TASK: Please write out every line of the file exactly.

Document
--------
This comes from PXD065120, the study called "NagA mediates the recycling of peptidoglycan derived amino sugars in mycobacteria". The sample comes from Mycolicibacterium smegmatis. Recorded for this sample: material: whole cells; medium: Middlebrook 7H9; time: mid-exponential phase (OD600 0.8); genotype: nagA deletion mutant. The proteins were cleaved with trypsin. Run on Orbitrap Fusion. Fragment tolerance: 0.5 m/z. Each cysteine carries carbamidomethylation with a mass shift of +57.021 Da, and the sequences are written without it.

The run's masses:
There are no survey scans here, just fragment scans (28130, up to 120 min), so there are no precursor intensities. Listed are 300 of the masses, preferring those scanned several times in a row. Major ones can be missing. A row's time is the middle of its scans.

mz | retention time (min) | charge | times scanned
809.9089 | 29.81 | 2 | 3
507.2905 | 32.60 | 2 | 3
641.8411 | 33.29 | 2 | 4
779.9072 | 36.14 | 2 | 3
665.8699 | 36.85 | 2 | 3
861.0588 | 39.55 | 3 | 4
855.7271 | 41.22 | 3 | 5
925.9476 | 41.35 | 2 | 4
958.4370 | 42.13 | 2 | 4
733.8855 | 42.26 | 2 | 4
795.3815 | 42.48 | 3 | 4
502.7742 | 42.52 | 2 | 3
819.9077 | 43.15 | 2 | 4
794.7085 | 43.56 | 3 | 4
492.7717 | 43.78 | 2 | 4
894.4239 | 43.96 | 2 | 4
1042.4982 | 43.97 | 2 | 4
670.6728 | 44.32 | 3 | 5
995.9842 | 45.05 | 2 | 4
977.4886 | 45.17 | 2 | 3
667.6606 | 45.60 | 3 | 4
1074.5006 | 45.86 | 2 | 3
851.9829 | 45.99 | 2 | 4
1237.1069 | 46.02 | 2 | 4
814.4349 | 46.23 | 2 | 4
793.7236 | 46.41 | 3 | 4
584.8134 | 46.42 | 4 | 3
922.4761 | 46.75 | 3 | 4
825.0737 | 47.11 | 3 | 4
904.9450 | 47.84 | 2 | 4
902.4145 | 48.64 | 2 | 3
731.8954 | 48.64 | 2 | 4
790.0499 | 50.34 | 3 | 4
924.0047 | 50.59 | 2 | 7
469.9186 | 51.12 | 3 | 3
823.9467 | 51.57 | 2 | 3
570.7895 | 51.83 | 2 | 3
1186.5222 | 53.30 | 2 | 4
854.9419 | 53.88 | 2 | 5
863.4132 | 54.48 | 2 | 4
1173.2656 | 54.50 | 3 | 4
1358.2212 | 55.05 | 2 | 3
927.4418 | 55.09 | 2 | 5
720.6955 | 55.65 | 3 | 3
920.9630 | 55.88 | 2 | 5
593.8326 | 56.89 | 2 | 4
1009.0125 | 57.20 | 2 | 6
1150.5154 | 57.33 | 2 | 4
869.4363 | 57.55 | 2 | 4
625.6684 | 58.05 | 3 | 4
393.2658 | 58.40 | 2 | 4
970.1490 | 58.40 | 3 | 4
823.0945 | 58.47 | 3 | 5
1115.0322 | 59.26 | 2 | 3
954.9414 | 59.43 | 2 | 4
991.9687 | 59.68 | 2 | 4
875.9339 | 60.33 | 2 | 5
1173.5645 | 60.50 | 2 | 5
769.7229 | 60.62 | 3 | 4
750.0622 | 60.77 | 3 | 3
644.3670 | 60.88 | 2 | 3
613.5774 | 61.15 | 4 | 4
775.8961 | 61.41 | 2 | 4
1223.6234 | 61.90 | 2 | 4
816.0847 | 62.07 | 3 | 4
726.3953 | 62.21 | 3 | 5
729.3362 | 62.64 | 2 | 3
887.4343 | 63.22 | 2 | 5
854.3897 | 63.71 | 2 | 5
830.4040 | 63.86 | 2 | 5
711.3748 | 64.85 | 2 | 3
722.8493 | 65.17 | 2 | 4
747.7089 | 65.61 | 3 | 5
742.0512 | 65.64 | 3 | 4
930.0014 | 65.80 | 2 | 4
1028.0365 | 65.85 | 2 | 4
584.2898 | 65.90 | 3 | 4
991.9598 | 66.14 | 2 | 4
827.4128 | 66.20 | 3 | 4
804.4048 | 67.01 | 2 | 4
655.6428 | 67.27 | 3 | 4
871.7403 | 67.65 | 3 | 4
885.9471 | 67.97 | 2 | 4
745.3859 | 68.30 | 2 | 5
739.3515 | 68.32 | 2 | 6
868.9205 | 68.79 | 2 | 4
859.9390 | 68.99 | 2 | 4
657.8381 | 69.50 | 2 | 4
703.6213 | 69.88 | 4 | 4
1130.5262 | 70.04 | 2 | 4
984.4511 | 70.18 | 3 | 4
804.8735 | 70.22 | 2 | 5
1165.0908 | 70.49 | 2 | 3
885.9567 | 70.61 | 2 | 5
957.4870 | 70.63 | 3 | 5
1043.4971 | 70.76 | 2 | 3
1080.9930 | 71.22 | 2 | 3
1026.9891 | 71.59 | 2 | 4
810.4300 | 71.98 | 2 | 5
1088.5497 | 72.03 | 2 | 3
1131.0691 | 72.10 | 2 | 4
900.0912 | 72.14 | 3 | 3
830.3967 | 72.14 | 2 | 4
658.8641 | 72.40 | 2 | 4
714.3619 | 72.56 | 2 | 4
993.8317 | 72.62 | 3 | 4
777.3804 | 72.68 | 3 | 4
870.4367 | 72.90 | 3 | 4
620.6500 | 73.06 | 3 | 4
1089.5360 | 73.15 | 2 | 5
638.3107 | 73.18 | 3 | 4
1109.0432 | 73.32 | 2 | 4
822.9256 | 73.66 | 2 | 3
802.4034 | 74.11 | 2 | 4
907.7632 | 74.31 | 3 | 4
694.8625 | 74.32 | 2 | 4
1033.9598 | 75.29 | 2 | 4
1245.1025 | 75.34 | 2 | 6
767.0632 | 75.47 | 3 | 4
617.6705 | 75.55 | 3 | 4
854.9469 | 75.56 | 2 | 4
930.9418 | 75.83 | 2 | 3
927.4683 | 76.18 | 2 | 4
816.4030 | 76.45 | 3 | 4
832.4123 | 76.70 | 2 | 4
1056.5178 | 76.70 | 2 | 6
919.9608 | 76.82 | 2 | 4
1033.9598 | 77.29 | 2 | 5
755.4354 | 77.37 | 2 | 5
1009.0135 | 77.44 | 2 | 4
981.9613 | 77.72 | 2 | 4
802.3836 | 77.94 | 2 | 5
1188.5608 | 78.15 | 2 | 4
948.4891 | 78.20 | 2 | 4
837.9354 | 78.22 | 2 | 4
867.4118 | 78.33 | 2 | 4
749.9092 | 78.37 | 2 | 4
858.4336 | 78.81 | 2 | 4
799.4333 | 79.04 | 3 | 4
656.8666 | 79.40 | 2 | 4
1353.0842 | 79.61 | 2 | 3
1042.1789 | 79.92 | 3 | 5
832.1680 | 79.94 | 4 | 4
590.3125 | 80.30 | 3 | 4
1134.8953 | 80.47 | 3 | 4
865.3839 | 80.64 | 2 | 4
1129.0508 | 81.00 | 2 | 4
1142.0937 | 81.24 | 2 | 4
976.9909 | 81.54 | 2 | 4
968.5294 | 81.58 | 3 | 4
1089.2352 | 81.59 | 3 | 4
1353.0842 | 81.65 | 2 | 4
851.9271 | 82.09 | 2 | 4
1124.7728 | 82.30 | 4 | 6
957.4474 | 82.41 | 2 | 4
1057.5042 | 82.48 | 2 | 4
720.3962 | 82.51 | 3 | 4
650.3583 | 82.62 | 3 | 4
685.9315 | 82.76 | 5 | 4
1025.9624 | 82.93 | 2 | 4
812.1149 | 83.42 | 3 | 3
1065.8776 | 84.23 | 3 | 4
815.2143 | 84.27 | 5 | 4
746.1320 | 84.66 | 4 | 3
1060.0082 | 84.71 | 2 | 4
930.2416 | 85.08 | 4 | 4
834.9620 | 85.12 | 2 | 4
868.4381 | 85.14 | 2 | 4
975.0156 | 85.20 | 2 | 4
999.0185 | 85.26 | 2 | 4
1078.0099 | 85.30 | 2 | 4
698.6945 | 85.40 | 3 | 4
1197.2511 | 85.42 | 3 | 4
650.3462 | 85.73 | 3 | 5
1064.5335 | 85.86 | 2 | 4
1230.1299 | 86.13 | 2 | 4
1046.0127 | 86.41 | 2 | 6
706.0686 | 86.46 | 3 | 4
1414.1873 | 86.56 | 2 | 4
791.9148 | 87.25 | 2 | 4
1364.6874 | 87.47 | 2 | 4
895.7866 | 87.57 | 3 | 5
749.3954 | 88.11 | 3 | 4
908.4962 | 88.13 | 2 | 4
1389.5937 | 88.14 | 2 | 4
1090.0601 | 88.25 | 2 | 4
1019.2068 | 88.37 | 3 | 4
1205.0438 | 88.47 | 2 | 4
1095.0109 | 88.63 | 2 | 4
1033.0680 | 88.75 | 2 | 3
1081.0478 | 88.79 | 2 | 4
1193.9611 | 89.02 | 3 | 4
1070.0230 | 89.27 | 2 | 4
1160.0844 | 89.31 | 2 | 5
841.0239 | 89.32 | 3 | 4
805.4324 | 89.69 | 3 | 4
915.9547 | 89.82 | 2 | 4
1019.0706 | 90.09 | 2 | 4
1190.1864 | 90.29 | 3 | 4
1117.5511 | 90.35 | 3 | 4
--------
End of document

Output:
This comes from PXD065120, the study called "NagA mediates the recycling of peptidoglycan derived amino sugars in mycobacteria". The sample comes from Mycolicibacterium smegmatis. Recorded for this sample: material: whole cells; medium: Middlebrook 7H9; time: mid-exponential phase (OD600 0.8); genotype: nagA deletion mutant. The proteins were cleaved with trypsin. Run on Orbitrap Fusion. Fragment tolerance: 0.5 m/z. Each cysteine carries carbamidomethylation with a mass shift of +57.021 Da, and the sequences are written without it.

The run's masses:
There are no survey scans here, just fragment scans (28130, up to 120 min), so there are no precursor intensities. Listed are 300 of the masses, preferring those scanned several times in a row. Major ones can be missing. A row's time is the middle of its scans.

mz | retention time (min) | charge | times scanned
809.9089 | 29.81 | 2 | 3
507.2905 | 32.60 | 2 | 3
641.8411 | 33.29 | 2 | 4
779.9072 | 36.14 | 2 | 3
665.8699 | 36.85 | 2 | 3
861.0588 | 39.55 | 3 | 4
855.7271 | 41.22 | 3 | 5
925.9476 | 41.35 | 2 | 4
958.4370 | 42.13 | 2 | 4
733.8855 | 42.26 | 2 | 4
795.3815 | 42.48 | 3 | 4
502.7742 | 42.52 | 2 | 3
819.9077 | 43.15 | 2 | 4
794.7085 | 43.56 | 3 | 4
492.7717 | 43.78 | 2 | 4
894.4239 | 43.96 | 2 | 4
1042.4982 | 43.97 | 2 | 4
670.6728 | 44.32 | 3 | 5
995.9842 | 45.05 | 2 | 4
977.4886 | 45.17 | 2 | 3
667.6606 | 45.60 | 3 | 4
1074.5006 | 45.86 | 2 | 3
851.9829 | 45.99 | 2 | 4
1237.1069 | 46.02 | 2 | 4
814.4349 | 46.23 | 2 | 4
793.7236 | 46.41 | 3 | 4
584.8134 | 46.42 | 4 | 3
922.4761 | 46.75 | 3 | 4
825.0737 | 47.11 | 3 | 4
904.9450 | 47.84 | 2 | 4
902.4145 | 48.64 | 2 | 3
731.8954 | 48.64 | 2 | 4
790.0499 | 50.34 | 3 | 4
924.0047 | 50.59 | 2 | 7
469.9186 | 51.12 | 3 | 3
823.9467 | 51.57 | 2 | 3
570.7895 | 51.83 | 2 | 3
1186.5222 | 53.30 | 2 | 4
854.9419 | 53.88 | 2 | 5
863.4132 | 54.48 | 2 | 4
1173.2656 | 54.50 | 3 | 4
1358.2212 | 55.05 | 2 | 3
927.4418 | 55.09 | 2 | 5
720.6955 | 55.65 | 3 | 3
920.9630 | 55.88 | 2 | 5
593.8326 | 56.89 | 2 | 4
1009.0125 | 57.20 | 2 | 6
1150.5154 | 57.33 | 2 | 4
869.4363 | 57.55 | 2 | 4
625.6684 | 58.05 | 3 | 4
393.2658 | 58.40 | 2 | 4
970.1490 | 58.40 | 3 | 4
823.0945 | 58.47 | 3 | 5
1115.0322 | 59.26 | 2 | 3
954.9414 | 59.43 | 2 | 4
991.9687 | 59.68 | 2 | 4
875.9339 | 60.33 | 2 | 5
1173.5645 | 60.50 | 2 | 5
769.7229 | 60.62 | 3 | 4
750.0622 | 60.77 | 3 | 3
644.3670 | 60.88 | 2 | 3
613.5774 | 61.15 | 4 | 4
775.8961 | 61.41 | 2 | 4
1223.6234 | 61.90 | 2 | 4
816.0847 | 62.07 | 3 | 4
726.3953 | 62.21 | 3 | 5
729.3362 | 62.64 | 2 | 3
887.4343 | 63.22 | 2 | 5
854.3897 | 63.71 | 2 | 5
830.4040 | 63.86 | 2 | 5
711.3748 | 64.85 | 2 | 3
722.8493 | 65.17 | 2 | 4
747.7089 | 65.61 | 3 | 5
742.0512 | 65.64 | 3 | 4
930.0014 | 65.80 | 2 | 4
1028.0365 | 65.85 | 2 | 4
584.2898 | 65.90 | 3 | 4
991.9598 | 66.14 | 2 | 4
827.4128 | 66.20 | 3 | 4
804.4048 | 67.01 | 2 | 4
655.6428 | 67.27 | 3 | 4
871.7403 | 67.65 | 3 | 4
885.9471 | 67.97 | 2 | 4
745.3859 | 68.30 | 2 | 5
739.3515 | 68.32 | 2 | 6
868.9205 | 68.79 | 2 | 4
859.9390 | 68.99 | 2 | 4
657.8381 | 69.50 | 2 | 4
703.6213 | 69.88 | 4 | 4
1130.5262 | 70.04 | 2 | 4
984.4511 | 70.18 | 3 | 4
804.8735 | 70.22 | 2 | 5
1165.0908 | 70.49 | 2 | 3
885.9567 | 70.61 | 2 | 5
957.4870 | 70.63 | 3 | 5
1043.4971 | 70.76 | 2 | 3
1080.9930 | 71.22 | 2 | 3
1026.9891 | 71.59 | 2 | 4
810.4300 | 71.98 | 2 | 5
1088.5497 | 72.03 | 2 | 3
1131.0691 | 72.10 | 2 | 4
900.0912 | 72.14 | 3 | 3
830.3967 | 72.14 | 2 | 4
658.8641 | 72.40 | 2 | 4
714.3619 | 72.56 | 2 | 4
993.8317 | 72.62 | 3 | 4
777.3804 | 72.68 | 3 | 4
870.4367 | 72.90 | 3 | 4
620.6500 | 73.06 | 3 | 4
1089.5360 | 73.15 | 2 | 5
638.3107 | 73.18 | 3 | 4
1109.0432 | 73.32 | 2 | 4
822.9256 | 73.66 | 2 | 3
802.4034 | 74.11 | 2 | 4
907.7632 | 74.31 | 3 | 4
694.8625 | 74.32 | 2 | 4
1033.9598 | 75.29 | 2 | 4
1245.1025 | 75.34 | 2 | 6
767.0632 | 75.47 | 3 | 4
617.6705 | 75.55 | 3 | 4
854.9469 | 75.56 | 2 | 4
930.9418 | 75.83 | 2 | 3
927.4683 | 76.18 | 2 | 4
816.4030 | 76.45 | 3 | 4
832.4123 | 76.70 | 2 | 4
1056.5178 | 76.70 | 2 | 6
919.9608 | 76.82 | 2 | 4
1033.9598 | 77.29 | 2 | 5
755.4354 | 77.37 | 2 | 5
1009.0135 | 77.44 | 2 | 4
981.9613 | 77.72 | 2 | 4
802.3836 | 77.94 | 2 | 5
1188.5608 | 78.15 | 2 | 4
948.4891 | 78.20 | 2 | 4
837.9354 | 78.22 | 2 | 4
867.4118 | 78.33 | 2 | 4
749.9092 | 78.37 | 2 | 4
858.4336 | 78.81 | 2 | 4
799.4333 | 79.04 | 3 | 4
656.8666 | 79.40 | 2 | 4
1353.0842 | 79.61 | 2 | 3
1042.1789 | 79.92 | 3 | 5
832.1680 | 79.94 | 4 | 4
590.3125 | 80.30 | 3 | 4
1134.8953 | 80.47 | 3 | 4
865.3839 | 80.64 | 2 | 4
1129.0508 | 81.00 | 2 | 4
1142.0937 | 81.24 | 2 | 4
976.9909 | 81.54 | 2 | 4
968.5294 | 81.58 | 3 | 4
1089.2352 | 81.59 | 3 | 4
1353.0842 | 81.65 | 2 | 4
851.9271 | 82.09 | 2 | 4
1124.7728 | 82.30 | 4 | 6
957.4474 | 82.41 | 2 | 4
1057.5042 | 82.48 | 2 | 4
720.3962 | 82.51 | 3 | 4
650.3583 | 82.62 | 3 | 4
685.9315 | 82.76 | 5 | 4
1025.9624 | 82.93 | 2 | 4
812.1149 | 83.42 | 3 | 3
1065.8776 | 84.23 | 3 | 4
815.2143 | 84.27 | 5 | 4
746.1320 | 84.66 | 4 | 3
1060.0082 | 84.71 | 2 | 4
930.2416 | 85.08 | 4 | 4
834.9620 | 85.12 | 2 | 4
868.4381 | 85.14 | 2 | 4
975.0156 | 85.20 | 2 | 4
999.0185 | 85.26 | 2 | 4
1078.0099 | 85.30 | 2 | 4
698.6945 | 85.40 | 3 | 4
1197.2511 | 85.42 | 3 | 4
650.3462 | 85.73 | 3 | 5
1064.5335 | 85.86 | 2 | 4
1230.1299 | 86.13 | 2 | 4
1046.0127 | 86.41 | 2 | 6
706.0686 | 86.46 | 3 | 4
1414.1873 | 86.56 | 2 | 4
791.9148 | 87.25 | 2 | 4
1364.6874 | 87.47 | 2 | 4
895.7866 | 87.57 | 3 | 5
749.3954 | 88.11 | 3 | 4
908.4962 | 88.13 | 2 | 4
1389.5937 | 88.14 | 2 | 4
1090.0601 | 88.25 | 2 | 4
1019.2068 | 88.37 | 3 | 4
1205.0438 | 88.47 | 2 | 4
1095.0109 | 88.63 | 2 | 4
1033.0680 | 88.75 | 2 | 3
1081.0478 | 88.79 | 2 | 4
1193.9611 | 89.02 | 3 | 4
1070.0230 | 89.27 | 2 | 4
1160.0844 | 89.31 | 2 | 5
841.0239 | 89.32 | 3 | 4
805.4324 | 89.69 | 3 | 4
915.9547 | 89.82 | 2 | 4
1019.0706 | 90.09 | 2 | 4
1190.1864 | 90.29 | 3 | 4
1117.5511 | 90.35 | 3 | 4